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Replay Debate Again Takes Center Stage After Missed Call In WS Game Three
Published October 24, 2011
ALCOHOL BAN CONSIDERED: Torre yesterday said that MLB is considering a leaguewide ban on alcohol in team clubhouses following this month's controversy involving Red Sox players drinking at Fenway Park. "It's something we're concerned about," Torre said. "I have some plans to talk to people. I'm going to look at it and find the best way to approach it. I have no trouble talking about that behavior." Nearly half of MLB teams already have bans on alcohol in their clubhouses. Rules, however, are typically relaxed after games and during flights. "We're up there and we're role models, or we should be role models for the youngsters and how they behave" (Fisher). Selig added that the "clubhouse drinking by the Sox was something that bothered him." Selig: "You never like to hear that. I'm very image-conscious about the sport and that's a great, proud franchise" (BOSTON GLOBE, 10/24).
UPDATE ON CBA TALKS: Selig said CBA talks with the MLBPA continue to be "productive" and meetings continue to be held regularly, including another session yesterday. But he declined to put a specific timetable on when a final deal might arrive. A new agreement is anticipated within several weeks, according to several industry sources. The current five-year pact expires Dec. 11 (Fisher). Selig said the issues MLB would like to see addressed in the new CBA are “competitive balance, slotting and a worldwide draft.” He said the bottom 12 teams in MLB “have been disadvantaged” and that “wasn’t the purpose of the draft.” Meanwhile, Selig said he wants to go to blood testing for HGH in MLB. Selig: "I want to pat us on the back. I’ve been doing that in the minor leagues. It’s worked very successfully … and I want to bring that to the major leagues. … It’ll be another step in our program of how we’ve dealt with all these things. We’re in negotiations" (MLB Network, 10/21). Selig added that realignment "before the 2012 season remains unlikely ... but there is a tentative schedule for the possibility in 2013." He said that he would "like to see expanded playoffs, despite the dramatic final day of the regular season." USA TODAY's Peter Barzilai notes the drama that resulted in the Rays and Cardinals making the postseason when the Red Sox and Braves lost "would have been absent with an expanded playoff format" (USA TODAY, 10/24).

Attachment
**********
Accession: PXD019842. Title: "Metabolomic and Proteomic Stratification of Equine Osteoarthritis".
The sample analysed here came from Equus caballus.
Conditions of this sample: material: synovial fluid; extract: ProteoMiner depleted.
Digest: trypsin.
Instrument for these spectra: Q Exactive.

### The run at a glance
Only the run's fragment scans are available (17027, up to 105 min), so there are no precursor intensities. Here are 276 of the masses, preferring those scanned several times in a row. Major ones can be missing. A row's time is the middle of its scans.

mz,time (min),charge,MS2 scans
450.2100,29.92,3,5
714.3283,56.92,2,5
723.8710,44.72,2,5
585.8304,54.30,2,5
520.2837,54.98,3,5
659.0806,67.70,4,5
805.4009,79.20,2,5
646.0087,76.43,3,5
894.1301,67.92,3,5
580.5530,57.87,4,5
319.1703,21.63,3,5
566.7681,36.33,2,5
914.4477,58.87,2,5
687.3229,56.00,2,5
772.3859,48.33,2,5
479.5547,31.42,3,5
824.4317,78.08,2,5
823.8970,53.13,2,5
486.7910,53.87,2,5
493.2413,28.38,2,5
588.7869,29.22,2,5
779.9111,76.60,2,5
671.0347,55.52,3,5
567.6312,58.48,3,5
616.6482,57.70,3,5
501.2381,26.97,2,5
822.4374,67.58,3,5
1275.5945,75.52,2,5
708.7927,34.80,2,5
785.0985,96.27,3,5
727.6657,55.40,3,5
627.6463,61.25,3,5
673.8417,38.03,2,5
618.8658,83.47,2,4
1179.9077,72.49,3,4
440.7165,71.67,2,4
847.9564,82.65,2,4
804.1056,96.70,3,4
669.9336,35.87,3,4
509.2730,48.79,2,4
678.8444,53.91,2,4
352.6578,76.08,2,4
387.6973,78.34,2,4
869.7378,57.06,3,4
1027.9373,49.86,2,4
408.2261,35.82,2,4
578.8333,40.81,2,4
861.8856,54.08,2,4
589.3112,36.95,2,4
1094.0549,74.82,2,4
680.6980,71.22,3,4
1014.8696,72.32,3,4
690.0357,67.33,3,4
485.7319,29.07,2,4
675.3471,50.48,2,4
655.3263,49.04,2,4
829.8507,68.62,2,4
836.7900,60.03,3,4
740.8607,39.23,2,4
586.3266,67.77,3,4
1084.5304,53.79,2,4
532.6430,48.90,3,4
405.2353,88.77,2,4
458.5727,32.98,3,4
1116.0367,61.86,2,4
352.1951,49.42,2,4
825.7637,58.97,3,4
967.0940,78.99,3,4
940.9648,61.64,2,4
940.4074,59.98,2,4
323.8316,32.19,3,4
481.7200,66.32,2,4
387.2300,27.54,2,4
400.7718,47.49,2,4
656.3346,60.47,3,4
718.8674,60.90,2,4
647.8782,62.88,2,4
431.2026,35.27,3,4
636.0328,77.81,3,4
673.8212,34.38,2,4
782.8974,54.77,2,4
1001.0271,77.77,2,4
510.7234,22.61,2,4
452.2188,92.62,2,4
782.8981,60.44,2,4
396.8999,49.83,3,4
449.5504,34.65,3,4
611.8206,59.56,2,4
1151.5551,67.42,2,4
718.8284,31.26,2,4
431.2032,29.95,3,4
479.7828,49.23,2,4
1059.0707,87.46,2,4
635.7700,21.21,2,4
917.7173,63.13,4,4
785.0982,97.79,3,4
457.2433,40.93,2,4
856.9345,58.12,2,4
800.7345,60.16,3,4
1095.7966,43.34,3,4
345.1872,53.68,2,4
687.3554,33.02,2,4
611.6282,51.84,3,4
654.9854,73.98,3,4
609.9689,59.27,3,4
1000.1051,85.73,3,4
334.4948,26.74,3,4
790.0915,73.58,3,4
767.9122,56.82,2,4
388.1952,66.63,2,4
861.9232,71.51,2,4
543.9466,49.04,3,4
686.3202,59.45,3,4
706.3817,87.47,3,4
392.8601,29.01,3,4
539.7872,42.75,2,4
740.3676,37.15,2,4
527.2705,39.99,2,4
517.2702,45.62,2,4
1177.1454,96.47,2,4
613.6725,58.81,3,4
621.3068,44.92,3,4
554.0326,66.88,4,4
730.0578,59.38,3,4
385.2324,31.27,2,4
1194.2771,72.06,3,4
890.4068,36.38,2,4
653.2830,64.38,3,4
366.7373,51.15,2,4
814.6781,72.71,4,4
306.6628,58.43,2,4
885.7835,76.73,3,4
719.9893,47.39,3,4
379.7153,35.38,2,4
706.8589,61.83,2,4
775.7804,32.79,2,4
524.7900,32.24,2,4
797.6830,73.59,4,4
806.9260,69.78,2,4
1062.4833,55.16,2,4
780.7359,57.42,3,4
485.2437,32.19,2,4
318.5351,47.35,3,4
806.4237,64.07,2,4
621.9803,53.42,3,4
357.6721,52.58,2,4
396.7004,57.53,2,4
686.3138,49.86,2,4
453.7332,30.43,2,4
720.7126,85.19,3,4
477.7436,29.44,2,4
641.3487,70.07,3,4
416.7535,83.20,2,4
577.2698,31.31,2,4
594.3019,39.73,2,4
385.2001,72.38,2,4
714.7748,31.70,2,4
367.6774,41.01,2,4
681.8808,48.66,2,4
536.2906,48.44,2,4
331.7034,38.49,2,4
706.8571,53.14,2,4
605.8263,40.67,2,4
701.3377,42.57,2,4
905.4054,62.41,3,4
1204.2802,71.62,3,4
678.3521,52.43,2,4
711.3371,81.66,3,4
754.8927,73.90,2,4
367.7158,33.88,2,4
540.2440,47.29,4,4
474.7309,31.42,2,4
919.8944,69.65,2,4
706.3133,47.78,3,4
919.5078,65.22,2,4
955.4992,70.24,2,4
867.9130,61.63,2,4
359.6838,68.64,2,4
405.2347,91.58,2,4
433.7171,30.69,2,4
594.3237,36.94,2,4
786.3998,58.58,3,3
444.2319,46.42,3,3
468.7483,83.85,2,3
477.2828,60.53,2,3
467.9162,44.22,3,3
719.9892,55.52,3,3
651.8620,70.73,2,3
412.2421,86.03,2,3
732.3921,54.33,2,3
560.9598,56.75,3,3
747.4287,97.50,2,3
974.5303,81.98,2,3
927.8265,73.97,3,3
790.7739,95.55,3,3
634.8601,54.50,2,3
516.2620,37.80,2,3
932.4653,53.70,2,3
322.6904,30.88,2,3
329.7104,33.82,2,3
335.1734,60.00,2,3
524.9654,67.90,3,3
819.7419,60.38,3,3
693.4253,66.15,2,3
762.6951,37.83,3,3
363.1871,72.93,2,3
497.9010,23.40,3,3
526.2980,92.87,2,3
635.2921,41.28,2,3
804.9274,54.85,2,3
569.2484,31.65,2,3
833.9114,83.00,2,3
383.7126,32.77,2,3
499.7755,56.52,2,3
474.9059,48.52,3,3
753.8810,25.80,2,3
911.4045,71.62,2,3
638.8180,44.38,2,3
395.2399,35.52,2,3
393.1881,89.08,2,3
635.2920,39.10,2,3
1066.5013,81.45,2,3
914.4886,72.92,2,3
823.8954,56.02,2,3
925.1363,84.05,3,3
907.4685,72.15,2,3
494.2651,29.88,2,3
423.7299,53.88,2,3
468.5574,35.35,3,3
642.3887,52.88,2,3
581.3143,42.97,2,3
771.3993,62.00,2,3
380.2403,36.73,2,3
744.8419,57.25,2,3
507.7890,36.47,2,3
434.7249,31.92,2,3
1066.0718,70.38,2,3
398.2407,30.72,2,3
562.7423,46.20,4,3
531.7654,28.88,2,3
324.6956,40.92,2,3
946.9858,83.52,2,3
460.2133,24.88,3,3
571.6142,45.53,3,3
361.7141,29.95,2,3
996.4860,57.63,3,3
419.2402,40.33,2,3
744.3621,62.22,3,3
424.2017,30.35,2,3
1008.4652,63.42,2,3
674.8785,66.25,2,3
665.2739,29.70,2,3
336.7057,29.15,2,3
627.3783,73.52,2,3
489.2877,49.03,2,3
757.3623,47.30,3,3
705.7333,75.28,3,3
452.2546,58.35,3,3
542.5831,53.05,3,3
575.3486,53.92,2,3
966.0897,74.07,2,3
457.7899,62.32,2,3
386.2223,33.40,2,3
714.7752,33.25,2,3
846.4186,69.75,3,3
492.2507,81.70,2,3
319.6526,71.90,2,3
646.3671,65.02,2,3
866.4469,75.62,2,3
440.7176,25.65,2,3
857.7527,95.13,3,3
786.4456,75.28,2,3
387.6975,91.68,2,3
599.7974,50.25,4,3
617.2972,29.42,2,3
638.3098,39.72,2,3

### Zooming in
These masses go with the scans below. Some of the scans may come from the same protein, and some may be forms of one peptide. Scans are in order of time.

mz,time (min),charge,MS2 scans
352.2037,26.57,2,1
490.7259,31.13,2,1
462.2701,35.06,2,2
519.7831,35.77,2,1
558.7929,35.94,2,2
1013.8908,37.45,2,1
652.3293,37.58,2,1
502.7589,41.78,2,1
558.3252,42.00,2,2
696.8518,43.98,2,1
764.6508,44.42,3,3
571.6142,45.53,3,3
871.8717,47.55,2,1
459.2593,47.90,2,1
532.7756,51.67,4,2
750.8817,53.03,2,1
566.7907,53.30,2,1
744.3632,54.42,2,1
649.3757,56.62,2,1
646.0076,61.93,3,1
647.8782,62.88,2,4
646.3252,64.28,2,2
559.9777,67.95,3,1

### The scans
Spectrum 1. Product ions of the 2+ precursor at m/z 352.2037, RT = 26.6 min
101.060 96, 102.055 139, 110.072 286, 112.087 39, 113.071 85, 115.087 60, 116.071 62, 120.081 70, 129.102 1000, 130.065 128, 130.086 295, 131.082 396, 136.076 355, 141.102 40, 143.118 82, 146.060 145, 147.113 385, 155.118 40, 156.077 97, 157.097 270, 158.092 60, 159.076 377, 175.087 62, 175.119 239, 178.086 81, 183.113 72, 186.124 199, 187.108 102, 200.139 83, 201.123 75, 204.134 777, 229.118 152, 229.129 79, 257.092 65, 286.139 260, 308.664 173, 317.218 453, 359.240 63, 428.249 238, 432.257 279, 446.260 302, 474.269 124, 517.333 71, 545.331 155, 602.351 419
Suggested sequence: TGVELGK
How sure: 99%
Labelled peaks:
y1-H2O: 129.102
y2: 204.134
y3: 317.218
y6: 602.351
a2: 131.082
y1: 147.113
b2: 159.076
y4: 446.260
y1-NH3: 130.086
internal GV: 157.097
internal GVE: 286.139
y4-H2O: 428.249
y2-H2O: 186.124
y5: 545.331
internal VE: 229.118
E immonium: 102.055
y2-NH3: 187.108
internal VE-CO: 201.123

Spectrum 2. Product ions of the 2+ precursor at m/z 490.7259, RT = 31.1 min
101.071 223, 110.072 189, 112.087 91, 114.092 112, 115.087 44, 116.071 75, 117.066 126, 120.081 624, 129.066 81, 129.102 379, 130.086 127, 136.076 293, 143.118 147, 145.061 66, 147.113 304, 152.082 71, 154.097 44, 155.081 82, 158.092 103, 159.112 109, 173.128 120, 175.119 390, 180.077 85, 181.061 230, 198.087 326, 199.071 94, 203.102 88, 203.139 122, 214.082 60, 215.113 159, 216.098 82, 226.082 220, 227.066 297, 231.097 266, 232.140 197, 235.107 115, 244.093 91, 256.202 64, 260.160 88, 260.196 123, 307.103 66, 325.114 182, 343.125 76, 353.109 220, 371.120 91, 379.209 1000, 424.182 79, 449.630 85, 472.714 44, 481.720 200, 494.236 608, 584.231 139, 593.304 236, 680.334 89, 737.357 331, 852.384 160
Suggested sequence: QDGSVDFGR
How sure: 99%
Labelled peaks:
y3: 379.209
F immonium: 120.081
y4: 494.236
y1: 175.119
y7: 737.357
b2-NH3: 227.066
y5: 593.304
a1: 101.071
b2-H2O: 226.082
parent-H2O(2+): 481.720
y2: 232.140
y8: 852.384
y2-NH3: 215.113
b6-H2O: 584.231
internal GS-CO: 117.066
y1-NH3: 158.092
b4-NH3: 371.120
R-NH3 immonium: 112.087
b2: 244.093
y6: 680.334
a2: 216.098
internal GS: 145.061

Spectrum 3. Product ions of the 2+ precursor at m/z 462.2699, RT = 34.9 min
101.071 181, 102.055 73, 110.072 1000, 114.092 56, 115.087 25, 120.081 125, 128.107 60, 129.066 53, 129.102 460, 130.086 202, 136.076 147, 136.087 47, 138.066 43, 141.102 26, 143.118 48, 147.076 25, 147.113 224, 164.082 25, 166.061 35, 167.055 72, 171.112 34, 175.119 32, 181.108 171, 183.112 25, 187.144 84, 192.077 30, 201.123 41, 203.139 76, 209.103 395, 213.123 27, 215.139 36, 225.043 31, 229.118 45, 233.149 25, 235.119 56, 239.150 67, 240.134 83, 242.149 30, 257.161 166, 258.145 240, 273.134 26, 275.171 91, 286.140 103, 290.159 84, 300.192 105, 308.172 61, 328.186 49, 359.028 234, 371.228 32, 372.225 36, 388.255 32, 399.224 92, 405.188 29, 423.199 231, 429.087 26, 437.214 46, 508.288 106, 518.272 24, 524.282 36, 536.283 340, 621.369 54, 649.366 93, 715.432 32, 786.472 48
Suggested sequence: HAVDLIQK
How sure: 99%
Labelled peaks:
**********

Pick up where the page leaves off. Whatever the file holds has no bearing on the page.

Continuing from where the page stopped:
HAPPY WITH ALL-STAR GAME FORMAT: Selig said that despite the Cardinals being the wild-card team and having home-field advantage in the World Series, he is still “happy” with the system of rewarding home-field advantage to the league that wins the All-Star Game. He said, “There was no great way to do it. ... I like this. Players play hard. We’re doing more by the way. We’ll do more for next year to make sure we have better representation.” Selig noted there could be an announcement about changes to the All-Star Game and with regards to the issue of players not showing up to the game after being named to the team, Selig said, “I will expect everybody to be there" (MLB Network, 10/21).
DEADLINE GIVEN IN EPSTEIN DEAL: In Boston, Peter Abraham reports Selig "has given the Red Sox and Cubs a Nov. 1 deadline to determine compensation" for Theo Epstein. If a deal is not agreed to by the deadline, Selig "will step in and mediate." Epstein officially resigned as Red Sox GM Friday to become Cubs President of Baseball Operations. He will "negotiate the compensation for his services with his successor with the Sox, Ben Cherington." The two teams "have suspended talks until Epstein is introduced in Chicago tomorrow and Cherington officially takes over in Boston" (BOSTON GLOBE, 10/24). Selig said, "They have until Nov. 1, Theo and Ben and all the other parties involved. Hopefully they can get things done. I always encourage clubs to try to get things done between themselves. ... They either get it done or they won't. If they don't, then I will" (Fisher).
GRIFFEY HONORED: Selig yesterday gave his Commissioner's Historic Achievement Award to former MLBer Ken Griffey Jr. In addition to a HOF-caliber on-field career, Selig lauded Griffey for "staying out of controversy," and playing an instrumental role in active players wearing uniform No. 42 on Jackie Robinson Day. The uniform tradition first seen in '07, is now an annual staple each April 15. "I hope the next generation of players emulate Ken Griffey Jr.," Selig said. Griffey is the 12th recipient of the award since its formation in '98 and first since Rachel Robinson, widow of Jackie Robinson, in '07 (Fisher). Griffey said, "It's very humbling. One of the things I said to Bud when he told me was, 'Are you sure,' and he said yes. ... The hands of a lot of people hold part of that trophy other than mine" (ORLANDO SENTINEL, 10/24).